The offending representation must also have been made “to the public”. The scope of this requirement was addressed in the Stucky case.[5] In that case, the accused operated a direct mail business in Ontario that sold lottery tickets and merchandise only to persons outside of Canada. He was charged with 16 counts of making false or misleading representations to the public contrary to section 52(1) of the Competition Act. The charges pertained to four direct mail promotions sent primarily to people in the United Stated, Great Britain, Australia and New Zealand. The trial judge acquitted Mr. Stucky because, in his view, the phrase “to the public” meant “to the Canadian public” and none of the mailings were made to persons in Canada. The Crown appealed and the Ontario Court of Appeal held that the meaning of “the public” was not restricted to the Canadian public where there was a real and substantial link or connection between the offence and Canada.[6]

Importantly, the Bureau is not required to show (in either criminal or civil proceedings) that anybody was actually deceived or misled. Consequently, even if many consumers bought a product knowing full well that the claims about it were not true, the conduct could still be actionable under the misleading advertising provisions.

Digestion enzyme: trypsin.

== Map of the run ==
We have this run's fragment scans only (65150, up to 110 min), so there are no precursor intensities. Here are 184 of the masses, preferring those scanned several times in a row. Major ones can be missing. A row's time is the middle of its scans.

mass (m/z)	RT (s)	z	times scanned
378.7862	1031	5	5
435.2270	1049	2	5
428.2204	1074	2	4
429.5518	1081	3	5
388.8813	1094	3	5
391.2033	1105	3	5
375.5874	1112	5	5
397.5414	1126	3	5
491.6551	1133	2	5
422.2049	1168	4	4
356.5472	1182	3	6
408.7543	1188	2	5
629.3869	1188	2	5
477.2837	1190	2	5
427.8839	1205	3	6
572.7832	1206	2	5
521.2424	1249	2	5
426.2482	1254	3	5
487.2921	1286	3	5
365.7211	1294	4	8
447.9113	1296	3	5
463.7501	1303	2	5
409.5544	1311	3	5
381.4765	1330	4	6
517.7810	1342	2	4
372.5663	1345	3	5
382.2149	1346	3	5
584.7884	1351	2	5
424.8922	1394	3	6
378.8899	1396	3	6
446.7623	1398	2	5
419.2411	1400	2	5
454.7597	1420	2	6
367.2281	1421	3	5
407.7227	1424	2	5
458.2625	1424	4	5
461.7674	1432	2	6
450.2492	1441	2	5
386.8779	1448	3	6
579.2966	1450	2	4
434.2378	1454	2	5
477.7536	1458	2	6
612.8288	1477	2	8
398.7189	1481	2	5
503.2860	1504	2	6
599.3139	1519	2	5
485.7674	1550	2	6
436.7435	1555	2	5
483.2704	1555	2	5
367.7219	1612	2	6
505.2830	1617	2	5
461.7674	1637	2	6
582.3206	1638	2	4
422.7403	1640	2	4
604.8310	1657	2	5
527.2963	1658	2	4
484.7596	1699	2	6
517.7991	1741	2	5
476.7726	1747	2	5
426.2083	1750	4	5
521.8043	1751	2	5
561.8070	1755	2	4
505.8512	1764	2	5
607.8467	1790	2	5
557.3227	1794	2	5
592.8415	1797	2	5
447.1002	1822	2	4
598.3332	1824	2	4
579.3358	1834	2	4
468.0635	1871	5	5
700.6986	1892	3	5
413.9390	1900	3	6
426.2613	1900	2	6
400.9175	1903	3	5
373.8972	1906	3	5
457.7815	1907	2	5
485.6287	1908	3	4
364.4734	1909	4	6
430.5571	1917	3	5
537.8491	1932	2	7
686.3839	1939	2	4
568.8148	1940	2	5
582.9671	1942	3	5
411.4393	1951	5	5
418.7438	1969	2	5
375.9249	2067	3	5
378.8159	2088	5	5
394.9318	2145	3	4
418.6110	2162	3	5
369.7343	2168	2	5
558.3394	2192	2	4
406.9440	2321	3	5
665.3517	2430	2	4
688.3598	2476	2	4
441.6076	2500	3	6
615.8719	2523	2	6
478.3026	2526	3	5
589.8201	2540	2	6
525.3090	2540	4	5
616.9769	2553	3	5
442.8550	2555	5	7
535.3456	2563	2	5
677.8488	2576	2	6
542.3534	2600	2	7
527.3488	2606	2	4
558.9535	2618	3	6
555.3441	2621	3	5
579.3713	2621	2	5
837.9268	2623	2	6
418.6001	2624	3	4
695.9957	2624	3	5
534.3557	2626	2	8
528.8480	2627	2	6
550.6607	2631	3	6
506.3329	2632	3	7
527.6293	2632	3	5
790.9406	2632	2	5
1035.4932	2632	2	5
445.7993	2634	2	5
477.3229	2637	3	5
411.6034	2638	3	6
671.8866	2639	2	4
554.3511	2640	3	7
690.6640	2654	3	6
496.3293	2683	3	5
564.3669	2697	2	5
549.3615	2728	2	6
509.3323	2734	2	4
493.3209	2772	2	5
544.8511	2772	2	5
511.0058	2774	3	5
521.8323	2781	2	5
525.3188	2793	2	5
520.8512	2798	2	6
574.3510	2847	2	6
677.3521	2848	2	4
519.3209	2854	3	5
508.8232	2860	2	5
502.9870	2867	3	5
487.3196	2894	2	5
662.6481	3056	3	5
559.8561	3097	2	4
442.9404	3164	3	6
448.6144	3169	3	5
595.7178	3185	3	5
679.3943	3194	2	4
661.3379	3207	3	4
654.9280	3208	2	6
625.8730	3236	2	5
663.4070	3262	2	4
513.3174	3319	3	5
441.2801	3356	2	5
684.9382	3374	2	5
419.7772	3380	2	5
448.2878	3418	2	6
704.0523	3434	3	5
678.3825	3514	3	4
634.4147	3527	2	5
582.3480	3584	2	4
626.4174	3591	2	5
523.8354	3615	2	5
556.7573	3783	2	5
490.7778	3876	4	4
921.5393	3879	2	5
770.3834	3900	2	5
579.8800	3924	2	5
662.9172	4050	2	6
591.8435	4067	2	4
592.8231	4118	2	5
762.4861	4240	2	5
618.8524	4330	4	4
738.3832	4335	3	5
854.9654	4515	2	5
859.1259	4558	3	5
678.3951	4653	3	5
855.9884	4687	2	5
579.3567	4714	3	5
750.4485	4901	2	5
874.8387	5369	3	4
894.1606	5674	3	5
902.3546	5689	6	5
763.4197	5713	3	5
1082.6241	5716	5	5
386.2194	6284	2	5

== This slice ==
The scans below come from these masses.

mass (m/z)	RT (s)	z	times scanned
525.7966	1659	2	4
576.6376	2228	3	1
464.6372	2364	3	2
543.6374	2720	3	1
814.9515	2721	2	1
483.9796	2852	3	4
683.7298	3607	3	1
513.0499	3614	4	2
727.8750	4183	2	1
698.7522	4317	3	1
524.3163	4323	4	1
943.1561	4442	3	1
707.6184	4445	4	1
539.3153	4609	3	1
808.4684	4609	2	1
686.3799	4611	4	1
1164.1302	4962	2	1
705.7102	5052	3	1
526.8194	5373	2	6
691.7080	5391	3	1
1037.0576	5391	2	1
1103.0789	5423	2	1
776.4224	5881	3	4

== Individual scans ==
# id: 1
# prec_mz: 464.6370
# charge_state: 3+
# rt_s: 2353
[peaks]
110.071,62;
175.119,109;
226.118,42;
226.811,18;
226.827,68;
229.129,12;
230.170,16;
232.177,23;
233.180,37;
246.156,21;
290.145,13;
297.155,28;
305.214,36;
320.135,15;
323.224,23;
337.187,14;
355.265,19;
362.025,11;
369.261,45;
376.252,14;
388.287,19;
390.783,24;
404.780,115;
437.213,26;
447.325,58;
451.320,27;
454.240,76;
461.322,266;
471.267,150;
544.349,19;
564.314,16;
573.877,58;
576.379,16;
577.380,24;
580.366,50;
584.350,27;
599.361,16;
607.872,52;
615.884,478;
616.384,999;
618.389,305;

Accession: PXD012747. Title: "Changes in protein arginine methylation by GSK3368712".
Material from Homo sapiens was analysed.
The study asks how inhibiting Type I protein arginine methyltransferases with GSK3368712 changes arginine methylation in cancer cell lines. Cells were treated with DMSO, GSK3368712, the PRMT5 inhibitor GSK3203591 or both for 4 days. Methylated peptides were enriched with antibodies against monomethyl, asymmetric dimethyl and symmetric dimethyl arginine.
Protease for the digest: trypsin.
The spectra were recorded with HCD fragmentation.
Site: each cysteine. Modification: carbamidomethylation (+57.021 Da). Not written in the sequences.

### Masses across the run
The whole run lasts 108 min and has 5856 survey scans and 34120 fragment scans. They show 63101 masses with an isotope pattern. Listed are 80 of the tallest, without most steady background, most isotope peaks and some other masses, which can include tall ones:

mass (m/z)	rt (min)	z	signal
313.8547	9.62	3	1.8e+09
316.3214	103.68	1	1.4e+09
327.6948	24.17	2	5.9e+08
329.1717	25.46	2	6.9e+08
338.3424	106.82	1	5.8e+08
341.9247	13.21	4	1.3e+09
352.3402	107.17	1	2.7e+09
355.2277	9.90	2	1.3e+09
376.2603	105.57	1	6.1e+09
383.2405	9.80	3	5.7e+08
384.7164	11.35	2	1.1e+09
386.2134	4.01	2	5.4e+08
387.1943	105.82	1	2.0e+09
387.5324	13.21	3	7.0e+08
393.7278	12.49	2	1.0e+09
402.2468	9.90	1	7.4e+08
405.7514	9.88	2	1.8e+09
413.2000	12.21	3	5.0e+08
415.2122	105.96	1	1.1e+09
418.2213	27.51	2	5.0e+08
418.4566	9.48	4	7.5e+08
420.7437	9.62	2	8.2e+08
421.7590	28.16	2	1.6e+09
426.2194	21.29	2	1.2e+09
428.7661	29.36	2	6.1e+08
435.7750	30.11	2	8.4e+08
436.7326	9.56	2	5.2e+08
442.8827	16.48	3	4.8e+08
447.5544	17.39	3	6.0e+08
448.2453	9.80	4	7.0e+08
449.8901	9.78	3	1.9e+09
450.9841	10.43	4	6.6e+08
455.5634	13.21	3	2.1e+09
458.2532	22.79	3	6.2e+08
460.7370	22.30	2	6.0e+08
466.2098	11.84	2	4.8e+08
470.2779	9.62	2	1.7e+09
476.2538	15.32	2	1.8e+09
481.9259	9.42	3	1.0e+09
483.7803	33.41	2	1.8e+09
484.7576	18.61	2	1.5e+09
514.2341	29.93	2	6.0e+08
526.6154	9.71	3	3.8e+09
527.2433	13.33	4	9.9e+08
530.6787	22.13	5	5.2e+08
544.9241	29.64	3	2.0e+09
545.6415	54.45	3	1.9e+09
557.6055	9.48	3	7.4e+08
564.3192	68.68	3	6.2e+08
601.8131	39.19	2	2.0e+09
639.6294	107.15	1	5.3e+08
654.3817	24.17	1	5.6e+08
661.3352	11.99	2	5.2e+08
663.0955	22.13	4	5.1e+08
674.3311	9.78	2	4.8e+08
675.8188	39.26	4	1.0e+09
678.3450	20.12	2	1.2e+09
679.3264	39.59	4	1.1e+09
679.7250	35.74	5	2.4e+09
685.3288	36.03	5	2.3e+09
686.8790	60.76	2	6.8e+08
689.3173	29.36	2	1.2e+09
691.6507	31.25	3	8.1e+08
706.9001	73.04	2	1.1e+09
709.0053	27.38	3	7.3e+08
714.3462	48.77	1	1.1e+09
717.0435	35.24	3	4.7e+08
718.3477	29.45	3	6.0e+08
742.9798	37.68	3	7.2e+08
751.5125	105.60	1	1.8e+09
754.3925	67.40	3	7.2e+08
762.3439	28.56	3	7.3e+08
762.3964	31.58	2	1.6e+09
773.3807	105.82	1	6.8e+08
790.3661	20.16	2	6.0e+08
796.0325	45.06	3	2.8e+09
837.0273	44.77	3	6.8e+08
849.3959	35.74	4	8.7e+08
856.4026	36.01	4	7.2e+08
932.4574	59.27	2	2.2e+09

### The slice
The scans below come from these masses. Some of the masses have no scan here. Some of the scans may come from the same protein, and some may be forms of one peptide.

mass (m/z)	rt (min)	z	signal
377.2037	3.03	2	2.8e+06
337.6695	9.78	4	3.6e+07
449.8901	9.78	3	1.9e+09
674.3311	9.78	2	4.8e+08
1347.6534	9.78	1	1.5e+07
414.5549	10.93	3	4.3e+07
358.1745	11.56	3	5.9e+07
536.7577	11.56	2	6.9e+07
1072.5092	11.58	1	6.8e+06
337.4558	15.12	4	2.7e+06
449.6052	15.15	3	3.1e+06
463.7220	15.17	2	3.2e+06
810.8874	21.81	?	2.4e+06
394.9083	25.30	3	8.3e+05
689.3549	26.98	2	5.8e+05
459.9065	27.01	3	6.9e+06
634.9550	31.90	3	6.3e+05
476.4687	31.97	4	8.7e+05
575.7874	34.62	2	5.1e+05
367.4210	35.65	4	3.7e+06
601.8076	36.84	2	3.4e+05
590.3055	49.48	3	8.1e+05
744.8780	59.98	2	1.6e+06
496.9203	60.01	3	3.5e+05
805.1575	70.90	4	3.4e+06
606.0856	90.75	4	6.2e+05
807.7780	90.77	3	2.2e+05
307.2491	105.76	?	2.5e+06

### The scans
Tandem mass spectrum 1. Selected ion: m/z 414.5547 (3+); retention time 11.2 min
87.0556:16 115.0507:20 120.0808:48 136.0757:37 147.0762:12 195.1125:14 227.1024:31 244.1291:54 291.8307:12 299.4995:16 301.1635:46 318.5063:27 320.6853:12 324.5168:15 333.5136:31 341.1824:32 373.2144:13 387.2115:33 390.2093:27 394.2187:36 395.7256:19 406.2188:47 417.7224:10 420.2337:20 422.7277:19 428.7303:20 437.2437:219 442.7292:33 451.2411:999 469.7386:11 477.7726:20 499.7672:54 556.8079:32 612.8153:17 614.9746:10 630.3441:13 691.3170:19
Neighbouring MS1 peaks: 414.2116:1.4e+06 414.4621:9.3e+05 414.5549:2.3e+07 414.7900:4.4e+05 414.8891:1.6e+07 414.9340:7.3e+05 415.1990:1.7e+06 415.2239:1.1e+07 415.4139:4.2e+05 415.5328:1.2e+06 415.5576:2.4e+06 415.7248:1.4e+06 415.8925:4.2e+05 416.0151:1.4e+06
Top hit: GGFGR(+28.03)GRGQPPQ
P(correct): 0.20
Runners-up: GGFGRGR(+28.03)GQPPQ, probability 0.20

In addition to being able to prove the “knowingly or recklessly” requirement, the Bureau will only pursue a criminal misleading advertising conviction if it is in the public interest to do so. While the factors to be taken into account in making the public interest determination will vary from case to case, some of the factors the Bureau will consider include whether (i) the advertisement was targeting a particularly vulnerable group (e.g., elderly, sick, uneducated), (ii) efforts were made to remedy the misleading advertising and (iii) there is evidence of recidivism. At a recent roundtable presentation, the Bureau indicated that one of the key factors in its assessment also involves looking at whether there is a real business at the heart of the conduct.

Key Takeaways

  • The general impression a promotion creates is fundamental to an assessment of whether it is materially false or misleading. Someone within an advertiser’s organization should be assigned to assess the general impression of each promotion. If possible, consult with experts, conduct research or focus groups or “test-run” your promotion on a limited group of consumers before wide release.